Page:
Ask the Carpenter: Replacing a rotten sill plate

Ask the Expert Home Improvement
. AP

Q. We bought a 1938 home seven years ago, and just discovered that the original cast-iron drain pipe from our kitchen sink failed and has been leaking down the exterior wall probably since before we moved in. We’ve had the pipe fixed, but about 3 feet of the sill plate underneath the drain is rotten — poke-a-screwdriver-through-it rotten. Is it possible to cut out the rotten part and replace it with a fresh piece, or is it an even bigger job than that? Second, how do we find the right kind of contractor for the job? Considering the importance of the sill plate to the home’s structure, it seems we would need more than the average contractor. My husband has done a lot of carpentry, but we don’t want to take any risks with this one. Thank you.

S.H. and S.R., Needham

A. Actually, this is a straight-forward repair that many carpenters can handle. This type of repair is always easier if you can access the sill plate from the basement, but oftentimes we do the work from the outside. I’m betting that this area is also under the kitchen window, meaning that the window header is probably spanning the damage — which can reduce the need to support the house while removing the sill plate and replacing it.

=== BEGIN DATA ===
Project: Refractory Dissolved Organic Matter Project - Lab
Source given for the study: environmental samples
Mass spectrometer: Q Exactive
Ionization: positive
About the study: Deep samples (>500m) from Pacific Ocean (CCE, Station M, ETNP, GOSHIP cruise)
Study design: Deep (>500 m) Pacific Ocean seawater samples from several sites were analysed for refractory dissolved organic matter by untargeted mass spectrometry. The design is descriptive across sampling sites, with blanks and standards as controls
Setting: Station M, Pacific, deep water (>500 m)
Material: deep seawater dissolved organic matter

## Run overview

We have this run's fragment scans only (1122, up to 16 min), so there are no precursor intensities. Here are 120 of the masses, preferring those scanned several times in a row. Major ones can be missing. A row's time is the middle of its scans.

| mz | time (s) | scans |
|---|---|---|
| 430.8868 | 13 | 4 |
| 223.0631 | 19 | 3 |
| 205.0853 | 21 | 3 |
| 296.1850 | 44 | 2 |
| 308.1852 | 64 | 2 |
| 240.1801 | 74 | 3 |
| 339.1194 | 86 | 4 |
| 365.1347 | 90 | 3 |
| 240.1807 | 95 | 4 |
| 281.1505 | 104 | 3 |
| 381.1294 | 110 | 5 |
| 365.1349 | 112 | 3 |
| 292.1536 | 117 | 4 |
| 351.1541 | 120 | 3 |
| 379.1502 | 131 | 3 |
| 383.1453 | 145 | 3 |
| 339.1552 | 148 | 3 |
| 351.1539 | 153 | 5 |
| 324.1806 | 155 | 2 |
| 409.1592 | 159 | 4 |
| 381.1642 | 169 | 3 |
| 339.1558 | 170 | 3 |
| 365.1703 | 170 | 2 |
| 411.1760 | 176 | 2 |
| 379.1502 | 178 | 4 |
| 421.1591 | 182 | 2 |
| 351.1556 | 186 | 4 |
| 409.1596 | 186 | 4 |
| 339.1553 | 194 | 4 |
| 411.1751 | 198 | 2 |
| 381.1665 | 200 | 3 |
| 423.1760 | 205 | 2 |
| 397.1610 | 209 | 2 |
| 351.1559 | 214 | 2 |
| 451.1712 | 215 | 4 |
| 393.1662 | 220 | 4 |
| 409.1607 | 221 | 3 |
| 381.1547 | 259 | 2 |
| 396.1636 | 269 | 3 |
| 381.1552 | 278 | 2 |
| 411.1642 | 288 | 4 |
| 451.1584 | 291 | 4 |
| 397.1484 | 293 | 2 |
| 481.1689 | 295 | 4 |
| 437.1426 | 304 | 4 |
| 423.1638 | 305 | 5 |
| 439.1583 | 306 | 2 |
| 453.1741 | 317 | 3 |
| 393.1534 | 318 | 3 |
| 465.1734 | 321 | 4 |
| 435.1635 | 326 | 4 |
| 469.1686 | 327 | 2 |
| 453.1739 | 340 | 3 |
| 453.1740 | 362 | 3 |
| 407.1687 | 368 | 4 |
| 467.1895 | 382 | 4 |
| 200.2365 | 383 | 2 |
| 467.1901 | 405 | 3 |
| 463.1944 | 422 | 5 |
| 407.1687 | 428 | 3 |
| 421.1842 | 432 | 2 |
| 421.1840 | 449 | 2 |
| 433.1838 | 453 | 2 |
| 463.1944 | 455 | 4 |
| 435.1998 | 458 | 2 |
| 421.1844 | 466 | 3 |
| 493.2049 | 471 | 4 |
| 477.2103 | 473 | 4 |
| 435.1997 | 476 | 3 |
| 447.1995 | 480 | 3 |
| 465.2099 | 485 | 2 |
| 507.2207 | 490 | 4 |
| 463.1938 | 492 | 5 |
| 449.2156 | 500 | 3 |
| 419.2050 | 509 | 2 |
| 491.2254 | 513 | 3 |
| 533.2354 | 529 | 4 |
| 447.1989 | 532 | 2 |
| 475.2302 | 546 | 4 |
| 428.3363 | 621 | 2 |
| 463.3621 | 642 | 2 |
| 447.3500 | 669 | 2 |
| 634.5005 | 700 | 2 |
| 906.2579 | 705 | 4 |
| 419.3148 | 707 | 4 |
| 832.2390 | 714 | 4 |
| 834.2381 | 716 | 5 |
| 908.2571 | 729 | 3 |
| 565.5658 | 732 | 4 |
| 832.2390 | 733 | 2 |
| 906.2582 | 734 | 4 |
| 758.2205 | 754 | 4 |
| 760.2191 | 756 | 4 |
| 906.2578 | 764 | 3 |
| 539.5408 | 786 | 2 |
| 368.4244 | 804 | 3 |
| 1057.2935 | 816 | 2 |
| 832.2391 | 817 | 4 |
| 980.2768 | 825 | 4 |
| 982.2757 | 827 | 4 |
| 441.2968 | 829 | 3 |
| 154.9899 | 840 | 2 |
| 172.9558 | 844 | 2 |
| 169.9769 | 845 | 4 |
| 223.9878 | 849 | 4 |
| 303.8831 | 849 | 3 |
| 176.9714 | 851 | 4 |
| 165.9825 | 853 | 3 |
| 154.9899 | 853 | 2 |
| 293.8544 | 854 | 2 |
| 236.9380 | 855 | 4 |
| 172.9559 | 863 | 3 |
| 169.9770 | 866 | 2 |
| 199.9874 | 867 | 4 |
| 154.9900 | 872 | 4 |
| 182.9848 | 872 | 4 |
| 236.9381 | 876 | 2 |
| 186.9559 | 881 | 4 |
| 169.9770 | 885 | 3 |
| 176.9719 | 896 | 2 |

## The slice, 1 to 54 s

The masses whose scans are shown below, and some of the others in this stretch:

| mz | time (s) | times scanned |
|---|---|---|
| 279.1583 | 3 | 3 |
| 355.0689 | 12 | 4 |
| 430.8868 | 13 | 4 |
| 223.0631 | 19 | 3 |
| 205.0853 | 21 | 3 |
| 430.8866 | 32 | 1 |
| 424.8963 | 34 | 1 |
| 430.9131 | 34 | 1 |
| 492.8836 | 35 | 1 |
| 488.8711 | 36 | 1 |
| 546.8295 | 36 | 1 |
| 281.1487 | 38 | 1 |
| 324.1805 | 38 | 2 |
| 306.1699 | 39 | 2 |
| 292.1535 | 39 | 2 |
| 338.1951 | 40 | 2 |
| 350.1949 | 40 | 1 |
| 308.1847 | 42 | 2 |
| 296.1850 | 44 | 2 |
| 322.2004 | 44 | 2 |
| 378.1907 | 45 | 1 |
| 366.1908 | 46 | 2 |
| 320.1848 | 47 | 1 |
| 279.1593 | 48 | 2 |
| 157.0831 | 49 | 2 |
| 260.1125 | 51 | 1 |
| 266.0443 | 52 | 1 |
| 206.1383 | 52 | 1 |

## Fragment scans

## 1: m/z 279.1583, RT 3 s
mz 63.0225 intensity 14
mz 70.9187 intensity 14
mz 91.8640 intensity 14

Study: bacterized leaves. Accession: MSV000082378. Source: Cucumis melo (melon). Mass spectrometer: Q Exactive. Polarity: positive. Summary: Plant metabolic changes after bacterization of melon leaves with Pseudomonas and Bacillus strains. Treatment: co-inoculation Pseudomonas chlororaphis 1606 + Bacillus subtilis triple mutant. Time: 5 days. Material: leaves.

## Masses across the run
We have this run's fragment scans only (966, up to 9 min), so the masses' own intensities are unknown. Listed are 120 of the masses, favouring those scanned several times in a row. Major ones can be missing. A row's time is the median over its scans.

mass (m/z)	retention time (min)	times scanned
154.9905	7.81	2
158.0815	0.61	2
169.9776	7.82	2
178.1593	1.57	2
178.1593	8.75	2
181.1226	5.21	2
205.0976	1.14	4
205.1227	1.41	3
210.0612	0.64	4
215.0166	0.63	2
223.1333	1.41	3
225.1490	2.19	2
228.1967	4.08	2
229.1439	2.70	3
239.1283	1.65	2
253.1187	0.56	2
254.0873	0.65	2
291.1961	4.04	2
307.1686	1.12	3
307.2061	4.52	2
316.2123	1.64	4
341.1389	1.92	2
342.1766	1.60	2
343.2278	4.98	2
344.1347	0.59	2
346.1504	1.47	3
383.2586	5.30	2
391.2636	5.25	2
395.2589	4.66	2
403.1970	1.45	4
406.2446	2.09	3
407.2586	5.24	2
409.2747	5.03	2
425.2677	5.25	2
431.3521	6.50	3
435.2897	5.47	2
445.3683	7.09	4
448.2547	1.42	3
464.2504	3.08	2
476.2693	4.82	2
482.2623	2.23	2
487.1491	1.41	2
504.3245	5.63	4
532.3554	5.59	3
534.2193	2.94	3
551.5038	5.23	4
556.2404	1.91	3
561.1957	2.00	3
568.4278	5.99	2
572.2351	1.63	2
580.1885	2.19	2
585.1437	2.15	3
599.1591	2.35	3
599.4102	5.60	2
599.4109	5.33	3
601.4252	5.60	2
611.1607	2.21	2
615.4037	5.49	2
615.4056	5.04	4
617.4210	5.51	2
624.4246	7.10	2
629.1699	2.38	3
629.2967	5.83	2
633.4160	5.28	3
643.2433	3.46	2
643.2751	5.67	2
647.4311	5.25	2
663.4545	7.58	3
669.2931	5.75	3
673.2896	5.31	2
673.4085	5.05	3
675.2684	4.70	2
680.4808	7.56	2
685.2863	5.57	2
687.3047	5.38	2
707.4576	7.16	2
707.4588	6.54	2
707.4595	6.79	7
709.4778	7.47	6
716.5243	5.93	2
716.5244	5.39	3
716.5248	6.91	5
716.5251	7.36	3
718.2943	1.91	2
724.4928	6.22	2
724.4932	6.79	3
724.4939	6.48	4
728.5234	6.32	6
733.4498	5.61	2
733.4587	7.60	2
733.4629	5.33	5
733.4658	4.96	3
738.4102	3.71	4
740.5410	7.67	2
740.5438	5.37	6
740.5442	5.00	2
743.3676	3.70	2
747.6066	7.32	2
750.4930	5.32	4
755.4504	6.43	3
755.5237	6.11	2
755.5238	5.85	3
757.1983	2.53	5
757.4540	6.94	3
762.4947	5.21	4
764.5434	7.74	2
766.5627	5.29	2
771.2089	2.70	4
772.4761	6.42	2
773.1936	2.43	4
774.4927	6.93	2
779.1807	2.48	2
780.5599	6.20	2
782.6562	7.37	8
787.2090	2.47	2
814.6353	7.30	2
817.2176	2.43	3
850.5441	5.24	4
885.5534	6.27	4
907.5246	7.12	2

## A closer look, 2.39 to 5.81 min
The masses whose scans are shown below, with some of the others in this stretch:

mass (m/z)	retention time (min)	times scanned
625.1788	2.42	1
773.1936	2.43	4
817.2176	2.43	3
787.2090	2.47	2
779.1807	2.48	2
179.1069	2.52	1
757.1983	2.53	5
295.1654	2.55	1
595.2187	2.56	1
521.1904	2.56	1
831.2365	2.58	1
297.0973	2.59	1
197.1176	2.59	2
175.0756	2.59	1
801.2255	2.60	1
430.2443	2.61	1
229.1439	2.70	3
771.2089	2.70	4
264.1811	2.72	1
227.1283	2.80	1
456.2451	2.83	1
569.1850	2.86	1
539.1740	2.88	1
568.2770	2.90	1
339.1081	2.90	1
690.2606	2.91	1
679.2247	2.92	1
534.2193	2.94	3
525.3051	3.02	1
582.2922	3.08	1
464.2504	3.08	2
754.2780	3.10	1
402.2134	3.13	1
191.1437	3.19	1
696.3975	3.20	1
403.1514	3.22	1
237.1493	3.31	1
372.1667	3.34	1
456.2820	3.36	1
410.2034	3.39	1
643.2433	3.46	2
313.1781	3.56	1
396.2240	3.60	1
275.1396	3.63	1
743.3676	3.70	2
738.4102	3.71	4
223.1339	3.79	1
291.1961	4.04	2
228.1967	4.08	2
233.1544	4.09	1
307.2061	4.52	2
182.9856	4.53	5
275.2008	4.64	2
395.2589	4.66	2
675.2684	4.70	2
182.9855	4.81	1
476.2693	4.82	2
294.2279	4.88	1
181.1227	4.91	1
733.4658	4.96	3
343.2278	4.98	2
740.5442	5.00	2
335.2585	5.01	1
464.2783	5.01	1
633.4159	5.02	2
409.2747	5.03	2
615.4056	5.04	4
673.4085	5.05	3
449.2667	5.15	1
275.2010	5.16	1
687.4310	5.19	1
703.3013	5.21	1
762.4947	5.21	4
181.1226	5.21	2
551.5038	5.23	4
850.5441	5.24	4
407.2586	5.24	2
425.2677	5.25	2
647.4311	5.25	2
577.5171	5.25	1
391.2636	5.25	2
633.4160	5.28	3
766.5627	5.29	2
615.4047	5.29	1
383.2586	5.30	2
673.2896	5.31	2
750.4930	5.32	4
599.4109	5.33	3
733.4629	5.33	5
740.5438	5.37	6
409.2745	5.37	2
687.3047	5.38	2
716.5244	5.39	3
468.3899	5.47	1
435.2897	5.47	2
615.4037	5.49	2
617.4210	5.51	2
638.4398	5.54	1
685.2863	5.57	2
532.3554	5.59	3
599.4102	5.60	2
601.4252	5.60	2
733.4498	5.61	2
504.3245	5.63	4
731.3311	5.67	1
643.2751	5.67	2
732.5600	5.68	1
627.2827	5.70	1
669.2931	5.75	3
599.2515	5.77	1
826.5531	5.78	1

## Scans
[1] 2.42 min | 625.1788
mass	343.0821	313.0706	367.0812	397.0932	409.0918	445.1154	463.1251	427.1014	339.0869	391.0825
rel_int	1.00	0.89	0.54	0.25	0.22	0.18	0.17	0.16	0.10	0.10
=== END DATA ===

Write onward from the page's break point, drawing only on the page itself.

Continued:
Q. My home has a forced hot air heating system. It takes in no outside air, circulating only “house’’ air. My wife says she can smell the basement when the fan runs. Is there any benefit to having the system modified to bring in fresh air from the outside?


A. You should call your HVAC service provider and tell them about this issue. They might be able to add a fresh-air intake. Maybe some other readers have a solution as well?


Q. We recently had our chimney rebuilt with a new liner to the basement. The contractor has to add a cap. Should the top be equal or larger than the length and width of the chimney? I have read that this helps to keep the elements away from the chimney. Also, he will use a metal/masonry adhesive to secure it to the crown. I have read that this is better than screws, because moisture can seep in around them, but will the adhesive be strong enough against high winds? Should they add screws on the corners after it’s sealed?


A. Do you mean the top screened space? If yes, there must be at least 5 inches of clearance between the top of your tallest flue and the chimney cap lid. You can use either adhesive or Tapcon screws (masonry anchors) to attach the flanges to the chimney. I’m not sure what is the best practice, but my gut tells me that mechanical fasteners (screws) will withstand high winds better than adhesive. I’d use both!

Rob Robillard is a general contractor, carpenter, editor of, and principal of a carpentry and renovation business. Send your questions to or tweet them to @robertrobillard. Subscribe to our free real estate newsletter at